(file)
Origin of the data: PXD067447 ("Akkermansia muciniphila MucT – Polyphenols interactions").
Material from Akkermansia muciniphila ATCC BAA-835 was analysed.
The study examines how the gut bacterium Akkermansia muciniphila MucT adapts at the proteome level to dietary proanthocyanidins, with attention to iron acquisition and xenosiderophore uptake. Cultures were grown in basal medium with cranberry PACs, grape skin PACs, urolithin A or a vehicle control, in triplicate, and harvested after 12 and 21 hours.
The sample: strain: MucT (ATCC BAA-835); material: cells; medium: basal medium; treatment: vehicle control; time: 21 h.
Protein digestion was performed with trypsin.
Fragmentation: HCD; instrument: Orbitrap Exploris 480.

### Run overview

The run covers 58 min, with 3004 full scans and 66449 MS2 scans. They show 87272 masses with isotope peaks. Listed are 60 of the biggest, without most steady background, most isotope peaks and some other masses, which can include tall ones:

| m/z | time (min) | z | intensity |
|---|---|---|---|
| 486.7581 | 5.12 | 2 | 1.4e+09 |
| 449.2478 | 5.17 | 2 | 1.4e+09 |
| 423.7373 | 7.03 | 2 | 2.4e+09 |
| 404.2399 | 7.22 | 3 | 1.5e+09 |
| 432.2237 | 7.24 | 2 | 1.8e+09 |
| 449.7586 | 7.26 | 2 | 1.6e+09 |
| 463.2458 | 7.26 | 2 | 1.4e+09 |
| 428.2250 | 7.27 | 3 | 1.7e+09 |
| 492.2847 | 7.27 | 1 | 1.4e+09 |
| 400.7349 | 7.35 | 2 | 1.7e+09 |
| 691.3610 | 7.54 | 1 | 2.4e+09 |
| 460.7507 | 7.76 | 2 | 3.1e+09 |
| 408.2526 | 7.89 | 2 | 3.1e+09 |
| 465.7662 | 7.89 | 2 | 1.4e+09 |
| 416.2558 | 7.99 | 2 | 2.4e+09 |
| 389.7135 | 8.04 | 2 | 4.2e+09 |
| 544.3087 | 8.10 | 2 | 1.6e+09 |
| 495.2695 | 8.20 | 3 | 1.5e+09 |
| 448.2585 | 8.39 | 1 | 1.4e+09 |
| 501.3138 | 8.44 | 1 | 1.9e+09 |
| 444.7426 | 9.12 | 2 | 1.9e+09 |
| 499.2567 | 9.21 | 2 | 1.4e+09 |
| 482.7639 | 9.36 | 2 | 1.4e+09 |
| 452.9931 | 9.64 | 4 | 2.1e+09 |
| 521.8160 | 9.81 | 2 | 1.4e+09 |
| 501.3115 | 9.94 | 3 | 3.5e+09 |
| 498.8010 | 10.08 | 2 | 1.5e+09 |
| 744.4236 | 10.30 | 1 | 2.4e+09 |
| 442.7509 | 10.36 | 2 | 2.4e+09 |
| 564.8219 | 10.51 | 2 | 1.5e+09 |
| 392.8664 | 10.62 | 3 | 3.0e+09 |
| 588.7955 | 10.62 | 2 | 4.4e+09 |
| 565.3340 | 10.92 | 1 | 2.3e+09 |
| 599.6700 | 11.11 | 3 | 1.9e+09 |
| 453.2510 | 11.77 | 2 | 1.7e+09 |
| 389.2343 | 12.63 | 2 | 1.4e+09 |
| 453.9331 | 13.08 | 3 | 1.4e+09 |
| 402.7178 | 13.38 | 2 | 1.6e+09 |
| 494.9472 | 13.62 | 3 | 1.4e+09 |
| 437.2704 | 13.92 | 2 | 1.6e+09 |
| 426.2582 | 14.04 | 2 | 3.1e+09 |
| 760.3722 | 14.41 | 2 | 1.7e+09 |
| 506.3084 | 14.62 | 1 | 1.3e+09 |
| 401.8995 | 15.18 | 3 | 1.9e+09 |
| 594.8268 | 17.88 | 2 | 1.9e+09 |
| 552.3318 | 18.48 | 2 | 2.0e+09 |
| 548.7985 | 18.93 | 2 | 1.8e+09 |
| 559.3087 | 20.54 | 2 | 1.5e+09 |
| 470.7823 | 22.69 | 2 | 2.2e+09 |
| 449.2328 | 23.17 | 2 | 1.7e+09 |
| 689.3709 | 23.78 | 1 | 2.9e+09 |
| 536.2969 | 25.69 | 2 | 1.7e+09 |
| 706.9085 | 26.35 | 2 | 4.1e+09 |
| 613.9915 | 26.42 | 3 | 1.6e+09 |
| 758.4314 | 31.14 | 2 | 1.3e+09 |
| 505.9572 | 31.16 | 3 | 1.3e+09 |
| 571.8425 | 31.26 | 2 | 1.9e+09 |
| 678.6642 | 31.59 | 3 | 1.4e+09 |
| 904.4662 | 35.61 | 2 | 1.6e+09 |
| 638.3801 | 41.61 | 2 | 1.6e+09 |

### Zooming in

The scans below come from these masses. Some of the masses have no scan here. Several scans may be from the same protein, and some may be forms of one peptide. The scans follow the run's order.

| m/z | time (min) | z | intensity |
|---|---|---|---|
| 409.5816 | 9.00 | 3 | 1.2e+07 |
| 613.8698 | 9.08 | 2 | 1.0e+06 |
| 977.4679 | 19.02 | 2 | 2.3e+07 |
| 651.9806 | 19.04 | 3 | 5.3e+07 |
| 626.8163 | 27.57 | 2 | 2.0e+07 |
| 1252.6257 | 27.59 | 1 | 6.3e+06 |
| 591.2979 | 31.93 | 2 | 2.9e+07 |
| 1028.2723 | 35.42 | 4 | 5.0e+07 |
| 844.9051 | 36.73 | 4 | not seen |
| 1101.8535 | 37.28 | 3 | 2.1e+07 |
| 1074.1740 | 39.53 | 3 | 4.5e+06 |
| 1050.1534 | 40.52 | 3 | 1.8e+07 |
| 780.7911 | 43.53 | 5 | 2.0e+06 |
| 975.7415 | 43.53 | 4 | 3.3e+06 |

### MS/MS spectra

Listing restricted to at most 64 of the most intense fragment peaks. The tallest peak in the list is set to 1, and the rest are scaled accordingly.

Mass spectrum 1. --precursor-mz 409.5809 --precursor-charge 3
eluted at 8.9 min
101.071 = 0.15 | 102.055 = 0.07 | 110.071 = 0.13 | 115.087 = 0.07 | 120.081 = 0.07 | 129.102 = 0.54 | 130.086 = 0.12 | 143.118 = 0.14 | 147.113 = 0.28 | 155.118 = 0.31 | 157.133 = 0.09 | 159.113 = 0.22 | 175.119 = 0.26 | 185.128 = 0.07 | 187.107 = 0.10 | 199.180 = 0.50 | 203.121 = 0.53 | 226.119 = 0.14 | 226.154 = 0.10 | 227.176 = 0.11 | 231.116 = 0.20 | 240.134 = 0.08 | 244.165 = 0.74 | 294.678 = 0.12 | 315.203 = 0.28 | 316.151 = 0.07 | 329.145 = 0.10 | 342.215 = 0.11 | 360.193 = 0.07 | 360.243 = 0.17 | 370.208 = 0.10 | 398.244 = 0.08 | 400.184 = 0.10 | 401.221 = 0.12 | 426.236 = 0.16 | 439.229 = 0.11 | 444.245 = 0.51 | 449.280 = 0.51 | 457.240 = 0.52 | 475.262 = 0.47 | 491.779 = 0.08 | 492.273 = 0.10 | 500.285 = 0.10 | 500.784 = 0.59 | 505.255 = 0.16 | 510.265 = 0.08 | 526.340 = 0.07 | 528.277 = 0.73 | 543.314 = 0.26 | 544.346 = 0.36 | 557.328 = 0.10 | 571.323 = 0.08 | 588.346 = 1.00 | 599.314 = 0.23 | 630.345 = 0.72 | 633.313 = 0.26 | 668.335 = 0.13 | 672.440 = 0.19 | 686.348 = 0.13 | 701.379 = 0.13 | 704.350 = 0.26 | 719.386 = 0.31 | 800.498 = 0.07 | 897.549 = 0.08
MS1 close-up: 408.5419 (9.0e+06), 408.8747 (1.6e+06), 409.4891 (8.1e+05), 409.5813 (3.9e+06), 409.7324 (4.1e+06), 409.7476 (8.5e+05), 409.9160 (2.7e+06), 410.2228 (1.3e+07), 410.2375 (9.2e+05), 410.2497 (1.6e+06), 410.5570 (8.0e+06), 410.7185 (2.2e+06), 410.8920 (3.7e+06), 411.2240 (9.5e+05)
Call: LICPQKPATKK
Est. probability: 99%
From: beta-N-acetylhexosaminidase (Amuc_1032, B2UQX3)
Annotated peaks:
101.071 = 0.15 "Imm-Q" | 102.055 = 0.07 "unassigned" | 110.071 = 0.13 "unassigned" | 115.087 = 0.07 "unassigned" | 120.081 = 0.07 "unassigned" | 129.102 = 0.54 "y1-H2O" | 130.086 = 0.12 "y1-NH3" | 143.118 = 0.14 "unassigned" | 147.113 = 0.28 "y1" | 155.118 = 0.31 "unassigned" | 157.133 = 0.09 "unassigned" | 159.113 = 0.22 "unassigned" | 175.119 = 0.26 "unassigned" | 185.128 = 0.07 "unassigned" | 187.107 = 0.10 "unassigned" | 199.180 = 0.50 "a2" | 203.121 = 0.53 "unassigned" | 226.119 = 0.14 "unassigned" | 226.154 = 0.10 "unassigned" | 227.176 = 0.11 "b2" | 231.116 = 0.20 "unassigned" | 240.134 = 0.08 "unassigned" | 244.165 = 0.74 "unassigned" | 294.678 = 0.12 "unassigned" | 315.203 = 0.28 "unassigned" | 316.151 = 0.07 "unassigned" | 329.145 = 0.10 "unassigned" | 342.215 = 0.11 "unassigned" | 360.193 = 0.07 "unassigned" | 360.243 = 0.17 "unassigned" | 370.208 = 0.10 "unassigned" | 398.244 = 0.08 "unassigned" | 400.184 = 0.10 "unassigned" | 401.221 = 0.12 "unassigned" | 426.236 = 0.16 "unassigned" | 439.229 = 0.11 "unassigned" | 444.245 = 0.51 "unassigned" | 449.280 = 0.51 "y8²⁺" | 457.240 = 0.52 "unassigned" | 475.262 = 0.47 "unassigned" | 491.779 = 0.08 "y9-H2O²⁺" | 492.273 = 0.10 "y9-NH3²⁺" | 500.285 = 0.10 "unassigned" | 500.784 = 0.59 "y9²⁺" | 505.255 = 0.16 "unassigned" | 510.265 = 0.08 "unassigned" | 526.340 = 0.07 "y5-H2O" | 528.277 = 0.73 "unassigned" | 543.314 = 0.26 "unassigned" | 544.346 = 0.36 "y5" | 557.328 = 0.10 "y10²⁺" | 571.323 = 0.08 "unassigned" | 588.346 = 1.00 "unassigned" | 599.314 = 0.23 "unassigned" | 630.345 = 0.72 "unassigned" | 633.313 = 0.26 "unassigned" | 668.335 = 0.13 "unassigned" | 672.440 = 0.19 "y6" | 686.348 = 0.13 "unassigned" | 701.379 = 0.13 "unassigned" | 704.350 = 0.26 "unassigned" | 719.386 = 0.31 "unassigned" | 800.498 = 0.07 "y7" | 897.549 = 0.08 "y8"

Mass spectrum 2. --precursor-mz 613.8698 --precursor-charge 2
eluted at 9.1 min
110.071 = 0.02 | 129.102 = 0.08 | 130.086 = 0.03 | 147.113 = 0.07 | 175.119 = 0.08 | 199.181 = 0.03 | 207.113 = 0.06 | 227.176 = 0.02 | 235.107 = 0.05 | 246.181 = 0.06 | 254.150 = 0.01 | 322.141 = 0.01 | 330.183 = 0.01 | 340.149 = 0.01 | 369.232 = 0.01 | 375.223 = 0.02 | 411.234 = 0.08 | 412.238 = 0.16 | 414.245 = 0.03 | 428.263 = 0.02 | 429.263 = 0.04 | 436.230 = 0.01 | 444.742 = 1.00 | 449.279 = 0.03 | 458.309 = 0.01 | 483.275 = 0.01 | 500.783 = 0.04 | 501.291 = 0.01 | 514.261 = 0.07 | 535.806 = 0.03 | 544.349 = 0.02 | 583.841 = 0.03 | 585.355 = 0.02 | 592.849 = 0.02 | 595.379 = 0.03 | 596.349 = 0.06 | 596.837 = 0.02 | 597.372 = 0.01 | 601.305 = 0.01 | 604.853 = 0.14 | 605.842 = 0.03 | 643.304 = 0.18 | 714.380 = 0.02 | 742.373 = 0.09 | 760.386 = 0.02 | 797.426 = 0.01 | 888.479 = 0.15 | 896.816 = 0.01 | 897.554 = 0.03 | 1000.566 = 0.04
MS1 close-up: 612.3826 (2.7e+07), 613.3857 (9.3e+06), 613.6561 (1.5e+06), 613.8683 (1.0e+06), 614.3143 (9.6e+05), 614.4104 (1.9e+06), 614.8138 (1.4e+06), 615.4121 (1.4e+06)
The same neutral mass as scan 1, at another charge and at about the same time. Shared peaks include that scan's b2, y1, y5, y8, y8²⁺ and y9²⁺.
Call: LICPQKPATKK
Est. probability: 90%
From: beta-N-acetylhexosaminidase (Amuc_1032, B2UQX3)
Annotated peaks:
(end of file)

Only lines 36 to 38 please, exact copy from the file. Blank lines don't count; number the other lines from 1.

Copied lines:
| 501.3115 | 9.94 | 3 | 3.5e+09 |
| 498.8010 | 10.08 | 2 | 1.5e+09 |
| 744.4236 | 10.30 | 1 | 2.4e+09 |